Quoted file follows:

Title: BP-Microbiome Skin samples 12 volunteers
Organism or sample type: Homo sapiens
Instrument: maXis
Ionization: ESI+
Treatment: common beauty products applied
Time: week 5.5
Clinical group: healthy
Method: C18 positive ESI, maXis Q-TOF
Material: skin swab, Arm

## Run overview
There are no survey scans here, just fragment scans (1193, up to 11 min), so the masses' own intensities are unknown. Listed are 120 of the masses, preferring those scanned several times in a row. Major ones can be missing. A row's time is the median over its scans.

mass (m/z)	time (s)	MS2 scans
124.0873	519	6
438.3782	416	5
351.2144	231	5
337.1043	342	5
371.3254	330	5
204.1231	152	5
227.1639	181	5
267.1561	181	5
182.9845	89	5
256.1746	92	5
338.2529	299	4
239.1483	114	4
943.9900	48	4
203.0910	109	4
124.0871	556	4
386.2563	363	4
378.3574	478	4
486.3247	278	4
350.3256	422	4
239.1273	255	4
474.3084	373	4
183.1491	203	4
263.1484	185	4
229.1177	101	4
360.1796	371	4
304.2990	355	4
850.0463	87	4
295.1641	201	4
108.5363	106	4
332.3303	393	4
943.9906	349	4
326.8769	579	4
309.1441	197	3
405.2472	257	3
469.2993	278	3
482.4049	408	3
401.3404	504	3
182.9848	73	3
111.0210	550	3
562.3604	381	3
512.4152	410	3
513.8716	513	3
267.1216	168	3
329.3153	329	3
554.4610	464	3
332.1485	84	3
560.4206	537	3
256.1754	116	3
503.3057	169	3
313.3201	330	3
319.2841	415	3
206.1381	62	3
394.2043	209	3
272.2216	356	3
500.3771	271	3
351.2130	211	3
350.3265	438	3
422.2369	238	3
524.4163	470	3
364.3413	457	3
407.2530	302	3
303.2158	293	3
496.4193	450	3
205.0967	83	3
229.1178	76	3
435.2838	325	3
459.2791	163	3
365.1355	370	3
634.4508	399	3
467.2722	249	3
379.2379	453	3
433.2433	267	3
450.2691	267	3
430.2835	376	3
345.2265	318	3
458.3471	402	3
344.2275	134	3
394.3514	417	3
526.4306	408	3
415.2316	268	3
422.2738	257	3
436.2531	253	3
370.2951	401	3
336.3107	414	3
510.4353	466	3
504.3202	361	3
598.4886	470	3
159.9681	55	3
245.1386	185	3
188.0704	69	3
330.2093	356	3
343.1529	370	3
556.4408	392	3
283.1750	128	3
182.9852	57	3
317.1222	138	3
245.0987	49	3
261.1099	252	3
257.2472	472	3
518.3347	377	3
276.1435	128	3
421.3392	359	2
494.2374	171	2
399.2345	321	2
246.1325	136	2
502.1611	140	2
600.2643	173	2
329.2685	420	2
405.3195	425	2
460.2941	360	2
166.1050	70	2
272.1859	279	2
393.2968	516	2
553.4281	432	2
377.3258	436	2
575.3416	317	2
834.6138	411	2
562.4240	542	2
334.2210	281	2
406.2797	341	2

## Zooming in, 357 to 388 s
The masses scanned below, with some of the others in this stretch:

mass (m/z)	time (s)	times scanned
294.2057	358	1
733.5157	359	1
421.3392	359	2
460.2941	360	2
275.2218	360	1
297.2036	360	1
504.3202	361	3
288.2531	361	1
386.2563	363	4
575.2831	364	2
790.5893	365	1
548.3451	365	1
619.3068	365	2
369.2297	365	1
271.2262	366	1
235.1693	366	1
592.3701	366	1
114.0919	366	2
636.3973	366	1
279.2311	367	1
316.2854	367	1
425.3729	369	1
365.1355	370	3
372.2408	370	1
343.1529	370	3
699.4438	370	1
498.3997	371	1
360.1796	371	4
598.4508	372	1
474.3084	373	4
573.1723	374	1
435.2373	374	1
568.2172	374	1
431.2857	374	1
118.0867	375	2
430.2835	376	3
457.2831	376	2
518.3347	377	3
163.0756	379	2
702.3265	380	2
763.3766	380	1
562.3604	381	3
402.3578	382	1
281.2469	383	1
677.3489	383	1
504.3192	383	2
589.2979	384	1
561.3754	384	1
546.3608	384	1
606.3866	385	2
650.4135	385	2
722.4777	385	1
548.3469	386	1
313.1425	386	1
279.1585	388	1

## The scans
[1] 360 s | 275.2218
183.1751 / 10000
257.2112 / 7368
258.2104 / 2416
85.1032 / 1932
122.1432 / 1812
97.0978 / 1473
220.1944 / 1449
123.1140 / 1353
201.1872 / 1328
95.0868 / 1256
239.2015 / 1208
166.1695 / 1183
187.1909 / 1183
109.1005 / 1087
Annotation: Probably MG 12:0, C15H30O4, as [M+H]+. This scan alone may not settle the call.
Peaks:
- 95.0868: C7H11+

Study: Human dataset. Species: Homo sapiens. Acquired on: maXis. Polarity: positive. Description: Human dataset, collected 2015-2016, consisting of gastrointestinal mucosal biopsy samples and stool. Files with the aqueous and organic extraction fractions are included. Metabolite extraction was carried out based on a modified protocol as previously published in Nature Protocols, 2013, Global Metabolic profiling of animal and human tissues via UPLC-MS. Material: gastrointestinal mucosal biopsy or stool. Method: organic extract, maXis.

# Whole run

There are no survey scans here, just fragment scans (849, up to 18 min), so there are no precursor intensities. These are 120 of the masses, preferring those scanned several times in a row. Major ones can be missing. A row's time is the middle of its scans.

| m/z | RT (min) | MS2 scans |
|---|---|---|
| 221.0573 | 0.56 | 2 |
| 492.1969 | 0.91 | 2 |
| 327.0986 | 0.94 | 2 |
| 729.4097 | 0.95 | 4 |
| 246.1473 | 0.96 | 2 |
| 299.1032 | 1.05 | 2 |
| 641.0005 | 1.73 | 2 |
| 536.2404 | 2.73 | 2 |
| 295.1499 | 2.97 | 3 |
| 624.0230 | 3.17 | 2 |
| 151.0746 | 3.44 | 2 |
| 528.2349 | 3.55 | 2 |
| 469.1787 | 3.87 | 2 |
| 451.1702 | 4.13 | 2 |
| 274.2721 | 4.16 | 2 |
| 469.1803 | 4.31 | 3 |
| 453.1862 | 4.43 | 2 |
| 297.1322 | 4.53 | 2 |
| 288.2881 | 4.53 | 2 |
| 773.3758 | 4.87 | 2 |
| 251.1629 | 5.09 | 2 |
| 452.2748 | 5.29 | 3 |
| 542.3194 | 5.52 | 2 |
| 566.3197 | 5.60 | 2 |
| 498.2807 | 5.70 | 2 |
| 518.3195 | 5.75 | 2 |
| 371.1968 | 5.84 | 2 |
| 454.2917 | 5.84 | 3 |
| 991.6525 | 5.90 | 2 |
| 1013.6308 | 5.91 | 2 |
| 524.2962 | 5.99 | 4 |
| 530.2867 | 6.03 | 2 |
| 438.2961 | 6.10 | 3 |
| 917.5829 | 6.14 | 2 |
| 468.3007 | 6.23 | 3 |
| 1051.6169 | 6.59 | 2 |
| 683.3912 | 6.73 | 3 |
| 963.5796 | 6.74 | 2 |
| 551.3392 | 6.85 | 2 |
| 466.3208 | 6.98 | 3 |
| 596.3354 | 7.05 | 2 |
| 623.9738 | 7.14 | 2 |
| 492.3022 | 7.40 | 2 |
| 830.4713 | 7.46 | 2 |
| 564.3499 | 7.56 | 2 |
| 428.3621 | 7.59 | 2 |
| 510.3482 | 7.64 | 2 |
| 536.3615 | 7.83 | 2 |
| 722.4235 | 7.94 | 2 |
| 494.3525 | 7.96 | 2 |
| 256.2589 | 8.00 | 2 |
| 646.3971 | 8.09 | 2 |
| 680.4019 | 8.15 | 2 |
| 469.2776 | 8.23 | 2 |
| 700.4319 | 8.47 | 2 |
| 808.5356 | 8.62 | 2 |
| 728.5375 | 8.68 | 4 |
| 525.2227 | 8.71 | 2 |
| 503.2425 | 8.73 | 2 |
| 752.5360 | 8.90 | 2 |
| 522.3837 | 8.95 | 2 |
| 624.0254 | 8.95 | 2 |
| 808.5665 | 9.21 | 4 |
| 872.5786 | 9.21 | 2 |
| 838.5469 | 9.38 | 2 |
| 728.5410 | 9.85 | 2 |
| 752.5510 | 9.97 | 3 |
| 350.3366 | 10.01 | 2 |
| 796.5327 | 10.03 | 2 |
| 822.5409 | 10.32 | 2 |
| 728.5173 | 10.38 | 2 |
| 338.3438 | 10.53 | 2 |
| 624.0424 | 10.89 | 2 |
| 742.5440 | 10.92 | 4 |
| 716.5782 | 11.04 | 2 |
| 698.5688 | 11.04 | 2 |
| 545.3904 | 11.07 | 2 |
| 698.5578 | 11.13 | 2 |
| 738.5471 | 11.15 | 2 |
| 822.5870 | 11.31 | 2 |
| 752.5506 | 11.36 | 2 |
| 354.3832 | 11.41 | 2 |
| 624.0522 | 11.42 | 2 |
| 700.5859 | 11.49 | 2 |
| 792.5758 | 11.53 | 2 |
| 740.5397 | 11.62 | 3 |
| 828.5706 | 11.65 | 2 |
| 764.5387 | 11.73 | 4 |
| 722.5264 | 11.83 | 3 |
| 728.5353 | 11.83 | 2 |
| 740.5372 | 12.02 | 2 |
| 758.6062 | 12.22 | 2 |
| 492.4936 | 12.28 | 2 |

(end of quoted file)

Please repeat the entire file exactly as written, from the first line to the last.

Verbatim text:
Title: BP-Microbiome Skin samples 12 volunteers
Organism or sample type: Homo sapiens
Instrument: maXis
Ionization: ESI+
Treatment: common beauty products applied
Time: week 5.5
Clinical group: healthy
Method: C18 positive ESI, maXis Q-TOF
Material: skin swab, Arm

## Run overview
There are no survey scans here, just fragment scans (1193, up to 11 min), so the masses' own intensities are unknown. Listed are 120 of the masses, preferring those scanned several times in a row. Major ones can be missing. A row's time is the median over its scans.

mass (m/z)	time (s)	MS2 scans
124.0873	519	6
438.3782	416	5
351.2144	231	5
337.1043	342	5
371.3254	330	5
204.1231	152	5
227.1639	181	5
267.1561	181	5
182.9845	89	5
256.1746	92	5
338.2529	299	4
239.1483	114	4
943.9900	48	4
203.0910	109	4
124.0871	556	4
386.2563	363	4
378.3574	478	4
486.3247	278	4
350.3256	422	4
239.1273	255	4
474.3084	373	4
183.1491	203	4
263.1484	185	4
229.1177	101	4
360.1796	371	4
304.2990	355	4
850.0463	87	4
295.1641	201	4
108.5363	106	4
332.3303	393	4
943.9906	349	4
326.8769	579	4
309.1441	197	3
405.2472	257	3
469.2993	278	3
482.4049	408	3
401.3404	504	3
182.9848	73	3
111.0210	550	3
562.3604	381	3
512.4152	410	3
513.8716	513	3
267.1216	168	3
329.3153	329	3
554.4610	464	3
332.1485	84	3
560.4206	537	3
256.1754	116	3
503.3057	169	3
313.3201	330	3
319.2841	415	3
206.1381	62	3
394.2043	209	3
272.2216	356	3
500.3771	271	3
351.2130	211	3
350.3265	438	3
422.2369	238	3
524.4163	470	3
364.3413	457	3
407.2530	302	3
303.2158	293	3
496.4193	450	3
205.0967	83	3
229.1178	76	3
435.2838	325	3
459.2791	163	3
365.1355	370	3
634.4508	399	3
467.2722	249	3
379.2379	453	3
433.2433	267	3
450.2691	267	3
430.2835	376	3
345.2265	318	3
458.3471	402	3
344.2275	134	3
394.3514	417	3
526.4306	408	3
415.2316	268	3
422.2738	257	3
436.2531	253	3
370.2951	401	3
336.3107	414	3
510.4353	466	3
504.3202	361	3
598.4886	470	3
159.9681	55	3
245.1386	185	3
188.0704	69	3
330.2093	356	3
343.1529	370	3
556.4408	392	3
283.1750	128	3
182.9852	57	3
317.1222	138	3
245.0987	49	3
261.1099	252	3
257.2472	472	3
518.3347	377	3
276.1435	128	3
421.3392	359	2
494.2374	171	2
399.2345	321	2
246.1325	136	2
502.1611	140	2
600.2643	173	2
329.2685	420	2
405.3195	425	2
460.2941	360	2
166.1050	70	2
272.1859	279	2
393.2968	516	2
553.4281	432	2
377.3258	436	2
575.3416	317	2
834.6138	411	2
562.4240	542	2
334.2210	281	2
406.2797	341	2

## Zooming in, 357 to 388 s
The masses scanned below, with some of the others in this stretch:

mass (m/z)	time (s)	times scanned
294.2057	358	1
733.5157	359	1
421.3392	359	2
460.2941	360	2
275.2218	360	1
297.2036	360	1
504.3202	361	3
288.2531	361	1
386.2563	363	4
575.2831	364	2
790.5893	365	1
548.3451	365	1
619.3068	365	2
369.2297	365	1
271.2262	366	1
235.1693	366	1
592.3701	366	1
114.0919	366	2
636.3973	366	1
279.2311	367	1
316.2854	367	1
425.3729	369	1
365.1355	370	3
372.2408	370	1
343.1529	370	3
699.4438	370	1
498.3997	371	1
360.1796	371	4
598.4508	372	1
474.3084	373	4
573.1723	374	1
435.2373	374	1
568.2172	374	1
431.2857	374	1
118.0867	375	2
430.2835	376	3
457.2831	376	2
518.3347	377	3
163.0756	379	2
702.3265	380	2
763.3766	380	1
562.3604	381	3
402.3578	382	1
281.2469	383	1
677.3489	383	1
504.3192	383	2
589.2979	384	1
561.3754	384	1
546.3608	384	1
606.3866	385	2
650.4135	385	2
722.4777	385	1
548.3469	386	1
313.1425	386	1
279.1585	388	1

## The scans
[1] 360 s | 275.2218
183.1751 / 10000
257.2112 / 7368
258.2104 / 2416
85.1032 / 1932
122.1432 / 1812
97.0978 / 1473
220.1944 / 1449
123.1140 / 1353
201.1872 / 1328
95.0868 / 1256
239.2015 / 1208
166.1695 / 1183
187.1909 / 1183
109.1005 / 1087
Annotation: Probably MG 12:0, C15H30O4, as [M+H]+. This scan alone may not settle the call.
Peaks:
- 95.0868: C7H11+

Study: Human dataset. Species: Homo sapiens. Acquired on: maXis. Polarity: positive. Description: Human dataset, collected 2015-2016, consisting of gastrointestinal mucosal biopsy samples and stool. Files with the aqueous and organic extraction fractions are included. Metabolite extraction was carried out based on a modified protocol as previously published in Nature Protocols, 2013, Global Metabolic profiling of animal and human tissues via UPLC-MS. Material: gastrointestinal mucosal biopsy or stool. Method: organic extract, maXis.

# Whole run

There are no survey scans here, just fragment scans (849, up to 18 min), so there are no precursor intensities. These are 120 of the masses, preferring those scanned several times in a row. Major ones can be missing. A row's time is the middle of its scans.

| m/z | RT (min) | MS2 scans |
|---|---|---|
| 221.0573 | 0.56 | 2 |
| 492.1969 | 0.91 | 2 |
| 327.0986 | 0.94 | 2 |
| 729.4097 | 0.95 | 4 |
| 246.1473 | 0.96 | 2 |
| 299.1032 | 1.05 | 2 |
| 641.0005 | 1.73 | 2 |
| 536.2404 | 2.73 | 2 |
| 295.1499 | 2.97 | 3 |
| 624.0230 | 3.17 | 2 |
| 151.0746 | 3.44 | 2 |
| 528.2349 | 3.55 | 2 |
| 469.1787 | 3.87 | 2 |
| 451.1702 | 4.13 | 2 |
| 274.2721 | 4.16 | 2 |
| 469.1803 | 4.31 | 3 |
| 453.1862 | 4.43 | 2 |
| 297.1322 | 4.53 | 2 |
| 288.2881 | 4.53 | 2 |
| 773.3758 | 4.87 | 2 |
| 251.1629 | 5.09 | 2 |
| 452.2748 | 5.29 | 3 |
| 542.3194 | 5.52 | 2 |
| 566.3197 | 5.60 | 2 |
| 498.2807 | 5.70 | 2 |
| 518.3195 | 5.75 | 2 |
| 371.1968 | 5.84 | 2 |
| 454.2917 | 5.84 | 3 |
| 991.6525 | 5.90 | 2 |
| 1013.6308 | 5.91 | 2 |
| 524.2962 | 5.99 | 4 |
| 530.2867 | 6.03 | 2 |
| 438.2961 | 6.10 | 3 |
| 917.5829 | 6.14 | 2 |
| 468.3007 | 6.23 | 3 |
| 1051.6169 | 6.59 | 2 |
| 683.3912 | 6.73 | 3 |
| 963.5796 | 6.74 | 2 |
| 551.3392 | 6.85 | 2 |
| 466.3208 | 6.98 | 3 |
| 596.3354 | 7.05 | 2 |
| 623.9738 | 7.14 | 2 |
| 492.3022 | 7.40 | 2 |
| 830.4713 | 7.46 | 2 |
| 564.3499 | 7.56 | 2 |
| 428.3621 | 7.59 | 2 |
| 510.3482 | 7.64 | 2 |
| 536.3615 | 7.83 | 2 |
| 722.4235 | 7.94 | 2 |
| 494.3525 | 7.96 | 2 |
| 256.2589 | 8.00 | 2 |
| 646.3971 | 8.09 | 2 |
| 680.4019 | 8.15 | 2 |
| 469.2776 | 8.23 | 2 |
| 700.4319 | 8.47 | 2 |
| 808.5356 | 8.62 | 2 |
| 728.5375 | 8.68 | 4 |
| 525.2227 | 8.71 | 2 |
| 503.2425 | 8.73 | 2 |
| 752.5360 | 8.90 | 2 |
| 522.3837 | 8.95 | 2 |
| 624.0254 | 8.95 | 2 |
| 808.5665 | 9.21 | 4 |
| 872.5786 | 9.21 | 2 |
| 838.5469 | 9.38 | 2 |
| 728.5410 | 9.85 | 2 |
| 752.5510 | 9.97 | 3 |
| 350.3366 | 10.01 | 2 |
| 796.5327 | 10.03 | 2 |
| 822.5409 | 10.32 | 2 |
| 728.5173 | 10.38 | 2 |
| 338.3438 | 10.53 | 2 |
| 624.0424 | 10.89 | 2 |
| 742.5440 | 10.92 | 4 |
| 716.5782 | 11.04 | 2 |
| 698.5688 | 11.04 | 2 |
| 545.3904 | 11.07 | 2 |
| 698.5578 | 11.13 | 2 |
| 738.5471 | 11.15 | 2 |
| 822.5870 | 11.31 | 2 |
| 752.5506 | 11.36 | 2 |
| 354.3832 | 11.41 | 2 |
| 624.0522 | 11.42 | 2 |
| 700.5859 | 11.49 | 2 |
| 792.5758 | 11.53 | 2 |
| 740.5397 | 11.62 | 3 |
| 828.5706 | 11.65 | 2 |
| 764.5387 | 11.73 | 4 |
| 722.5264 | 11.83 | 3 |
| 728.5353 | 11.83 | 2 |
| 740.5372 | 12.02 | 2 |
| 758.6062 | 12.22 | 2 |
| 492.4936 | 12.28 | 2 |